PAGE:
Why we are losing the battle in search of the truth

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I have come to realise over the last few years of covering the self-possessed souls who operate at sport's élite levels that it is possible to find a form of words to circumvent every suggestion of failure.

I have come to realise over the last few years of covering the self-possessed souls who operate at sport's élite levels that it is possible to find a form of words to circumvent every suggestion of failure.

Failure does not exist in the positive-thinking lexicon. Just as the Big Brother contestants balked at saying they couldn't stand each other, preferring to talk about "not connecting", so there is an accepted language within sporting circles which has its own strict code.

Linford Christie – him again – spelt out one of the cardinal rules to me recently. "You never say that someone is better than you," he insisted. "You say they were better than you on the day. Because if you say they're better than you, and you have to race them again, where do you have to go from there?" You can't fault the logic, although when, I wonder, do you have to temper determined, open-ended optimism with reality? Would it be in order, for instance, to say that Maurice Greene was a better sprinter than you if he had just beaten you 20 times on the trot? The answer to that, I suppose, would be no. All athletes have to believe that, next time around, they can change everything.

For those who lose – if I may use that prejudicial term – the important thing is to stress that losing (sorry!) has not been defeat as such, but a step on the way towards ultimate victory. It has been a learning experience – or even better, part of a steep learning curve – leading towards enlightenment and achievement.

For the unsuccessful (sorry!) sportsman or woman, there is always the possibility of retrieving a metaphorical medal from the débâcle, assuming they can Learn From The Experience, and, most important of all, Move On. This last accomplishment is a gold medal manoeuvre, because no one can possibly criticise its virtue whatever area of life it refers to.

Stop me if I'm being unreasonable – actually please don't – but I am growing tired of interviewing athletes, or footballers, or tennis players, or skiers, or gymnasts who are world class performers in the arena of excuses.

Personally I blame the sports psychologists for all this. Twenty years ago, John Syer was a peculiarity as he engaged the minds of the Tottenham Hotspur players with a view to optimising their performances. I can remember interviewing Mark Falco, an effective smash-and-grab merchant for Spurs in those days, and spending at least half of the time available hearing how he had visualised success in front of goal.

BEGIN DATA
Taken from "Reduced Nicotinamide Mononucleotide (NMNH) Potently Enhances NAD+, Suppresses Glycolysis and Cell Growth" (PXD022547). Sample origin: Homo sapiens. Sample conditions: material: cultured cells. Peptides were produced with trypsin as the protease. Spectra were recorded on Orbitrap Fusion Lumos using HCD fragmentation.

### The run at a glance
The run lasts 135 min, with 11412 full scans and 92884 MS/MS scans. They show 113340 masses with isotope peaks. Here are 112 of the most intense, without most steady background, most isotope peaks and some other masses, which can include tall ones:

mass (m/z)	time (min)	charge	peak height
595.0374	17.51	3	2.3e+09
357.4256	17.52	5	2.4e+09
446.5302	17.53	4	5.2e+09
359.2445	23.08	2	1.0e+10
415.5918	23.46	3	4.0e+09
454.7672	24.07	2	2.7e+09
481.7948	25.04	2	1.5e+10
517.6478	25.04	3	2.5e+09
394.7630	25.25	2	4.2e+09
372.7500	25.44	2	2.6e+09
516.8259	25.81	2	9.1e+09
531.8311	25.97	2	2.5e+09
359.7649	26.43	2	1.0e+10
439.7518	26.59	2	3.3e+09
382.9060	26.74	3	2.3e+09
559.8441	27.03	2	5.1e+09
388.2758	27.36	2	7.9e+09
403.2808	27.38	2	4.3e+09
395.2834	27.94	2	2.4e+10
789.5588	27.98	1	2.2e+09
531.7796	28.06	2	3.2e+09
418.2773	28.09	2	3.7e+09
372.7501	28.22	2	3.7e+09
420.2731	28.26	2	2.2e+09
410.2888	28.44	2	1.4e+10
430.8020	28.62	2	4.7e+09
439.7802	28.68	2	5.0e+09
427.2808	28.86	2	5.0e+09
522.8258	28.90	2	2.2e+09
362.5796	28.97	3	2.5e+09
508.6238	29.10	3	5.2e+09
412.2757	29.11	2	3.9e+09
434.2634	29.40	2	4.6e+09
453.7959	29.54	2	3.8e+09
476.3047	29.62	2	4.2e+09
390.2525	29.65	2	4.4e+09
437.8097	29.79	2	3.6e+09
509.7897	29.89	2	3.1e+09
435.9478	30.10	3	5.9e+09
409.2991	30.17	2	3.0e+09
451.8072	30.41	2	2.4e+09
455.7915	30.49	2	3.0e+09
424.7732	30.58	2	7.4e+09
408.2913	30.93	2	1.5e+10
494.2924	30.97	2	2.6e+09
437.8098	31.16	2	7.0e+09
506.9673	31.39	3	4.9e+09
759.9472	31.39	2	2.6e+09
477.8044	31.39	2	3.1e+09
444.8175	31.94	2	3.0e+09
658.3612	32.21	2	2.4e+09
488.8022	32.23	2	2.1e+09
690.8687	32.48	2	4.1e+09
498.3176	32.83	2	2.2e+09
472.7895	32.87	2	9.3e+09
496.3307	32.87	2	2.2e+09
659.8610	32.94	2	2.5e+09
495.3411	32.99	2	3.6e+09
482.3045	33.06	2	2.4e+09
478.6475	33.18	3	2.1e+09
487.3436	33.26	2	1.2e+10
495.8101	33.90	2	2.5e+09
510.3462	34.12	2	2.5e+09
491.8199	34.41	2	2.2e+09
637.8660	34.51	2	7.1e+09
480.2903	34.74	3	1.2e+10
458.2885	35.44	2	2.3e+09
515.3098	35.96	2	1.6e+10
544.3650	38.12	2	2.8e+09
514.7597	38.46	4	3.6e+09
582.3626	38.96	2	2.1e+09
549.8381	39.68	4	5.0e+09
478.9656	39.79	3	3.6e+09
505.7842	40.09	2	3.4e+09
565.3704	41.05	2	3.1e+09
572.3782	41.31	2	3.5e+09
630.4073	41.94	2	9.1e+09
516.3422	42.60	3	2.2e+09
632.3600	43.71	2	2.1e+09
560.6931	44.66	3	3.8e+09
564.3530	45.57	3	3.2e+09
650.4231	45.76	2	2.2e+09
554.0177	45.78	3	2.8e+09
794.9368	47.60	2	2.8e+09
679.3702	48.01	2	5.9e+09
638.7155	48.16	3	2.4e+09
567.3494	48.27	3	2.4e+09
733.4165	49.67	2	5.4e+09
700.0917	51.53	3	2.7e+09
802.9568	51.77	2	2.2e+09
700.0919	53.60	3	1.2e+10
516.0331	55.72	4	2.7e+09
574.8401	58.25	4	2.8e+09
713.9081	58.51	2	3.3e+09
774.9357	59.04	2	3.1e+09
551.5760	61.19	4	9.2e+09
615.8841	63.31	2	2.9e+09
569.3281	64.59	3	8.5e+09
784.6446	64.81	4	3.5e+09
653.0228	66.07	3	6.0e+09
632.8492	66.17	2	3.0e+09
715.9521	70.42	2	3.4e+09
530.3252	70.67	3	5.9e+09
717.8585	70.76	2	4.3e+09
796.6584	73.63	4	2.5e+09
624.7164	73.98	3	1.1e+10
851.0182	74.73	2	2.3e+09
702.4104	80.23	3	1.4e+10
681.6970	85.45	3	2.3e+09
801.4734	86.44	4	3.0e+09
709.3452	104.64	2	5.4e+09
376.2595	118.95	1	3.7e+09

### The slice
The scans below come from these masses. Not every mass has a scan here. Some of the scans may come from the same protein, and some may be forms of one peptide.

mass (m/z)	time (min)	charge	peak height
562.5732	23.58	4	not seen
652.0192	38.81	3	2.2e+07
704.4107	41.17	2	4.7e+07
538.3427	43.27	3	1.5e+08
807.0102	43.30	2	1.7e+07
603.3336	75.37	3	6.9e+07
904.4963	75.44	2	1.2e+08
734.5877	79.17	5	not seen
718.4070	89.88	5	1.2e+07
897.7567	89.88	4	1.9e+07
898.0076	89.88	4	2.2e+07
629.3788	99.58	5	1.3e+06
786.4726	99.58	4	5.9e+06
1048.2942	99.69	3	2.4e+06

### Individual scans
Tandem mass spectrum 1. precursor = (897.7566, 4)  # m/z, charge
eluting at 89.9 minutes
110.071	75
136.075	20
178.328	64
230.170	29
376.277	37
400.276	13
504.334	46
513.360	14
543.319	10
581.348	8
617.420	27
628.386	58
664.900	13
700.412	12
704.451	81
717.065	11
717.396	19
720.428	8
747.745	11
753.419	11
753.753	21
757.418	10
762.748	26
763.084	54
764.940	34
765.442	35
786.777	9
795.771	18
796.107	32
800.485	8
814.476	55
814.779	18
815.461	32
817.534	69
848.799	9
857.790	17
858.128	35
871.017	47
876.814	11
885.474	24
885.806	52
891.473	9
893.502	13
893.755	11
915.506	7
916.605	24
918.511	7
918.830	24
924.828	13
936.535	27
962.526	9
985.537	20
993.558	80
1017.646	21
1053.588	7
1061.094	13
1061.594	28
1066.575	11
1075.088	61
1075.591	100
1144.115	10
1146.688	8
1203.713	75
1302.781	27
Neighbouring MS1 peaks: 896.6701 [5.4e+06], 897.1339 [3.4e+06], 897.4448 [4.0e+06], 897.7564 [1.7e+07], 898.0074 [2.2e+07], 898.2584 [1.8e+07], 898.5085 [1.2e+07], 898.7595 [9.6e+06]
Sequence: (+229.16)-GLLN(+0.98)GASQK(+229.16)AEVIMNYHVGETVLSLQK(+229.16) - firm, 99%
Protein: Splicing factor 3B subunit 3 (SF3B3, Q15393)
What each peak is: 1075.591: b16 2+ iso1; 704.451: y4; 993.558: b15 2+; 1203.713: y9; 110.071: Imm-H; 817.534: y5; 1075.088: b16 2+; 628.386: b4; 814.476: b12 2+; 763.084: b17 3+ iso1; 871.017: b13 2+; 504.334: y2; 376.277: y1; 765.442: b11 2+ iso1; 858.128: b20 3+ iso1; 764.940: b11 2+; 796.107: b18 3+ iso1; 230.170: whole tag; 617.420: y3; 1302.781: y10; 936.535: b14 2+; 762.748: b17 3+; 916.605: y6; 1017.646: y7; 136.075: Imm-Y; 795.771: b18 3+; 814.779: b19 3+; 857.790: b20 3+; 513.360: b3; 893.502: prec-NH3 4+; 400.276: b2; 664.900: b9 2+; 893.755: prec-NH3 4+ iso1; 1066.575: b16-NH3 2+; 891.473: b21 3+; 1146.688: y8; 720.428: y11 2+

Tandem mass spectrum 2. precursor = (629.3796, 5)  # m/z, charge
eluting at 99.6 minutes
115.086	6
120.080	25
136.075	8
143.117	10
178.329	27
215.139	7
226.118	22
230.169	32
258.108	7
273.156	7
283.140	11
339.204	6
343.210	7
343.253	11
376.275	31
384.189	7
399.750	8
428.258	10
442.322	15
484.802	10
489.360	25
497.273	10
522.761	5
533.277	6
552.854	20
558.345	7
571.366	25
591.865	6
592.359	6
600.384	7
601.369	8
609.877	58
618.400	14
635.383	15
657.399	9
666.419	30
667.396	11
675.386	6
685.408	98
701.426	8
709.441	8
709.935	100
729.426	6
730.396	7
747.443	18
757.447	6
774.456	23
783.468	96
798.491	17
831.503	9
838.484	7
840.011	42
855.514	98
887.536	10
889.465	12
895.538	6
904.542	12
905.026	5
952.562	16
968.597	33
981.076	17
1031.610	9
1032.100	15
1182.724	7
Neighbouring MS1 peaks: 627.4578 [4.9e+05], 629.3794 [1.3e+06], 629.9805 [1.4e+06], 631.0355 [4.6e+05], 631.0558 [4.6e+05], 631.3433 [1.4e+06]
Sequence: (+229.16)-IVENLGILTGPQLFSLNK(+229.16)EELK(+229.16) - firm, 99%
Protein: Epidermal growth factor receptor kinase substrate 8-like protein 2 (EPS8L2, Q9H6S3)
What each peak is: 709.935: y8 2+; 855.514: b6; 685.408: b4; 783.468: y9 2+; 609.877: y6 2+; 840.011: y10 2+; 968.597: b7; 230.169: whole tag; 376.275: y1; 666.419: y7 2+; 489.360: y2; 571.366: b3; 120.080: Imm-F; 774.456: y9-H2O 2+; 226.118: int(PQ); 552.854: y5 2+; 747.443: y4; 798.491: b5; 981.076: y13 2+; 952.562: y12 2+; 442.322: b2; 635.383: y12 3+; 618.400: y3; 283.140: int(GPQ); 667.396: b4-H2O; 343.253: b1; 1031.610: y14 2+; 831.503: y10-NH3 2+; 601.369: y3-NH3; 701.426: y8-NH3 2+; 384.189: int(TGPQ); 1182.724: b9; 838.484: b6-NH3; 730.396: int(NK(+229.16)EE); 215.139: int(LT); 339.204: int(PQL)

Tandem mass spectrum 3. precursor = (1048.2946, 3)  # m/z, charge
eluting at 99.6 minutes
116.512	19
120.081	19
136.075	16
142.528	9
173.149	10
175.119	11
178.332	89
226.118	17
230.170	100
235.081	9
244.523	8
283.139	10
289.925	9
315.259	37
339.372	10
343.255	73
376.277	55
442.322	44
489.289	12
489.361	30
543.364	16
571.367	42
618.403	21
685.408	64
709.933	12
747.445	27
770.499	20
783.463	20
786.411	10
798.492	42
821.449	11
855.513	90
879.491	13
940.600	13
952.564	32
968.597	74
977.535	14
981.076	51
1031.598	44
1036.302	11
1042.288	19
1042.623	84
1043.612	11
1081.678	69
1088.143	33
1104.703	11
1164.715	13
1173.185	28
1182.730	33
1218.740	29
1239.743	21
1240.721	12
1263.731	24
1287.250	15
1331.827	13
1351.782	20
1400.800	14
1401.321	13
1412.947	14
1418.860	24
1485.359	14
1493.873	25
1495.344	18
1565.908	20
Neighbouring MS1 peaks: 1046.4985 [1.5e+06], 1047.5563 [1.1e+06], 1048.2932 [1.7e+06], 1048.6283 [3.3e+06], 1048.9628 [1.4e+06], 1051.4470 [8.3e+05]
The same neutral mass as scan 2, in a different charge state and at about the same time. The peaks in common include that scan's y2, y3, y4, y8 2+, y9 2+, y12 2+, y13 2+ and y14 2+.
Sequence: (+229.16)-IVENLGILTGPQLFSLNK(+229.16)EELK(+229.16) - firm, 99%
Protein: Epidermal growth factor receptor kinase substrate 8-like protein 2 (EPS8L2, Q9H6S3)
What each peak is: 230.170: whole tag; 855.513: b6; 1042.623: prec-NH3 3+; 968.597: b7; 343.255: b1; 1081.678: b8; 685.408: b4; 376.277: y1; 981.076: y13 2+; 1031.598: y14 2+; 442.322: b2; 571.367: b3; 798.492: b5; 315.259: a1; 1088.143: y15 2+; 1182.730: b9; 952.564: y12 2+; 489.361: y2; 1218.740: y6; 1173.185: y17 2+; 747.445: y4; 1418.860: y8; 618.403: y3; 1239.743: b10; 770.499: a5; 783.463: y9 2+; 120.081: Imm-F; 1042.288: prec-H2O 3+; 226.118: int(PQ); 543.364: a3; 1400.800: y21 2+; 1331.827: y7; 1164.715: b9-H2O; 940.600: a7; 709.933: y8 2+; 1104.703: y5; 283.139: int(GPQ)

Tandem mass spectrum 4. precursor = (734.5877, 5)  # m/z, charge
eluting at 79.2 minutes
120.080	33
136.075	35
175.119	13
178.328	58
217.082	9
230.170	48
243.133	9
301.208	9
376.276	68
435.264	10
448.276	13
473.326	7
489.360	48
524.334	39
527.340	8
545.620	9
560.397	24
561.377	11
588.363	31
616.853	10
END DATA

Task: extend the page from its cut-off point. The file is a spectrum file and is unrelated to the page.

Falco swore by it. So did his colleague Glenn Hoddle, who continues to deploy Syer on his players today. Nowadays, sports psychologists are everywhere, and it sometimes seems as if they are purveying a fine line in comforting words for those who have fallen short of their ambitions.

Years ago, I spoke to a former shot putter called Neal Brunning. He was an unremarkable athlete in all save one important respect. He openly admitted he had taken performance-enhancing drugs. Now I don't happen to believe that athletes are justified in taking drugs. I'm not one of those cynics who says, "What's the point in trying to stop it? They'll always be one step ahead of the testers. Let's just let everyone take anything they want and see who wins then." But I have to say there was something refreshing about Brunning. I didn't agree with his rationale, which was that he only did what he did because everyone else was at it too. But I did find his brutal honesty – brutal to himself, ultimately – very welcome. Whatever you thought about it, from his point of view he was telling it as it was.

As John Lennon once wailed, "Just gimme some truth, all I want is some truth." Too much of current sports reporting is conducted with a fixed, consensual grin – either real or metaphorical – in place. As the lexicon of the comfort zone expands – logically, the next formulation should be "Losing – it's the new winning" – I suppose I ought to back up the foregoing with a few uncomfortable truths myself. So I will.

Barry Cowan – losing narrowly to Pete Sampras at Wimbledon was not a great achievement.

Paula Radcliffe – you will never win a global title on the track. You might beat everyone in the marathon, though, so why dither?

Dwain Chambers – complaining about getting lane eight in the World Championship final is not good enough. You should have run better in the semi-final to earn a better shout.

Ato Boldon – Michael Johnson was right. You have sacrificed your talent to that of your training partner, Maurice Greene.

Martin Keown – despite your commitment, you are not an international player.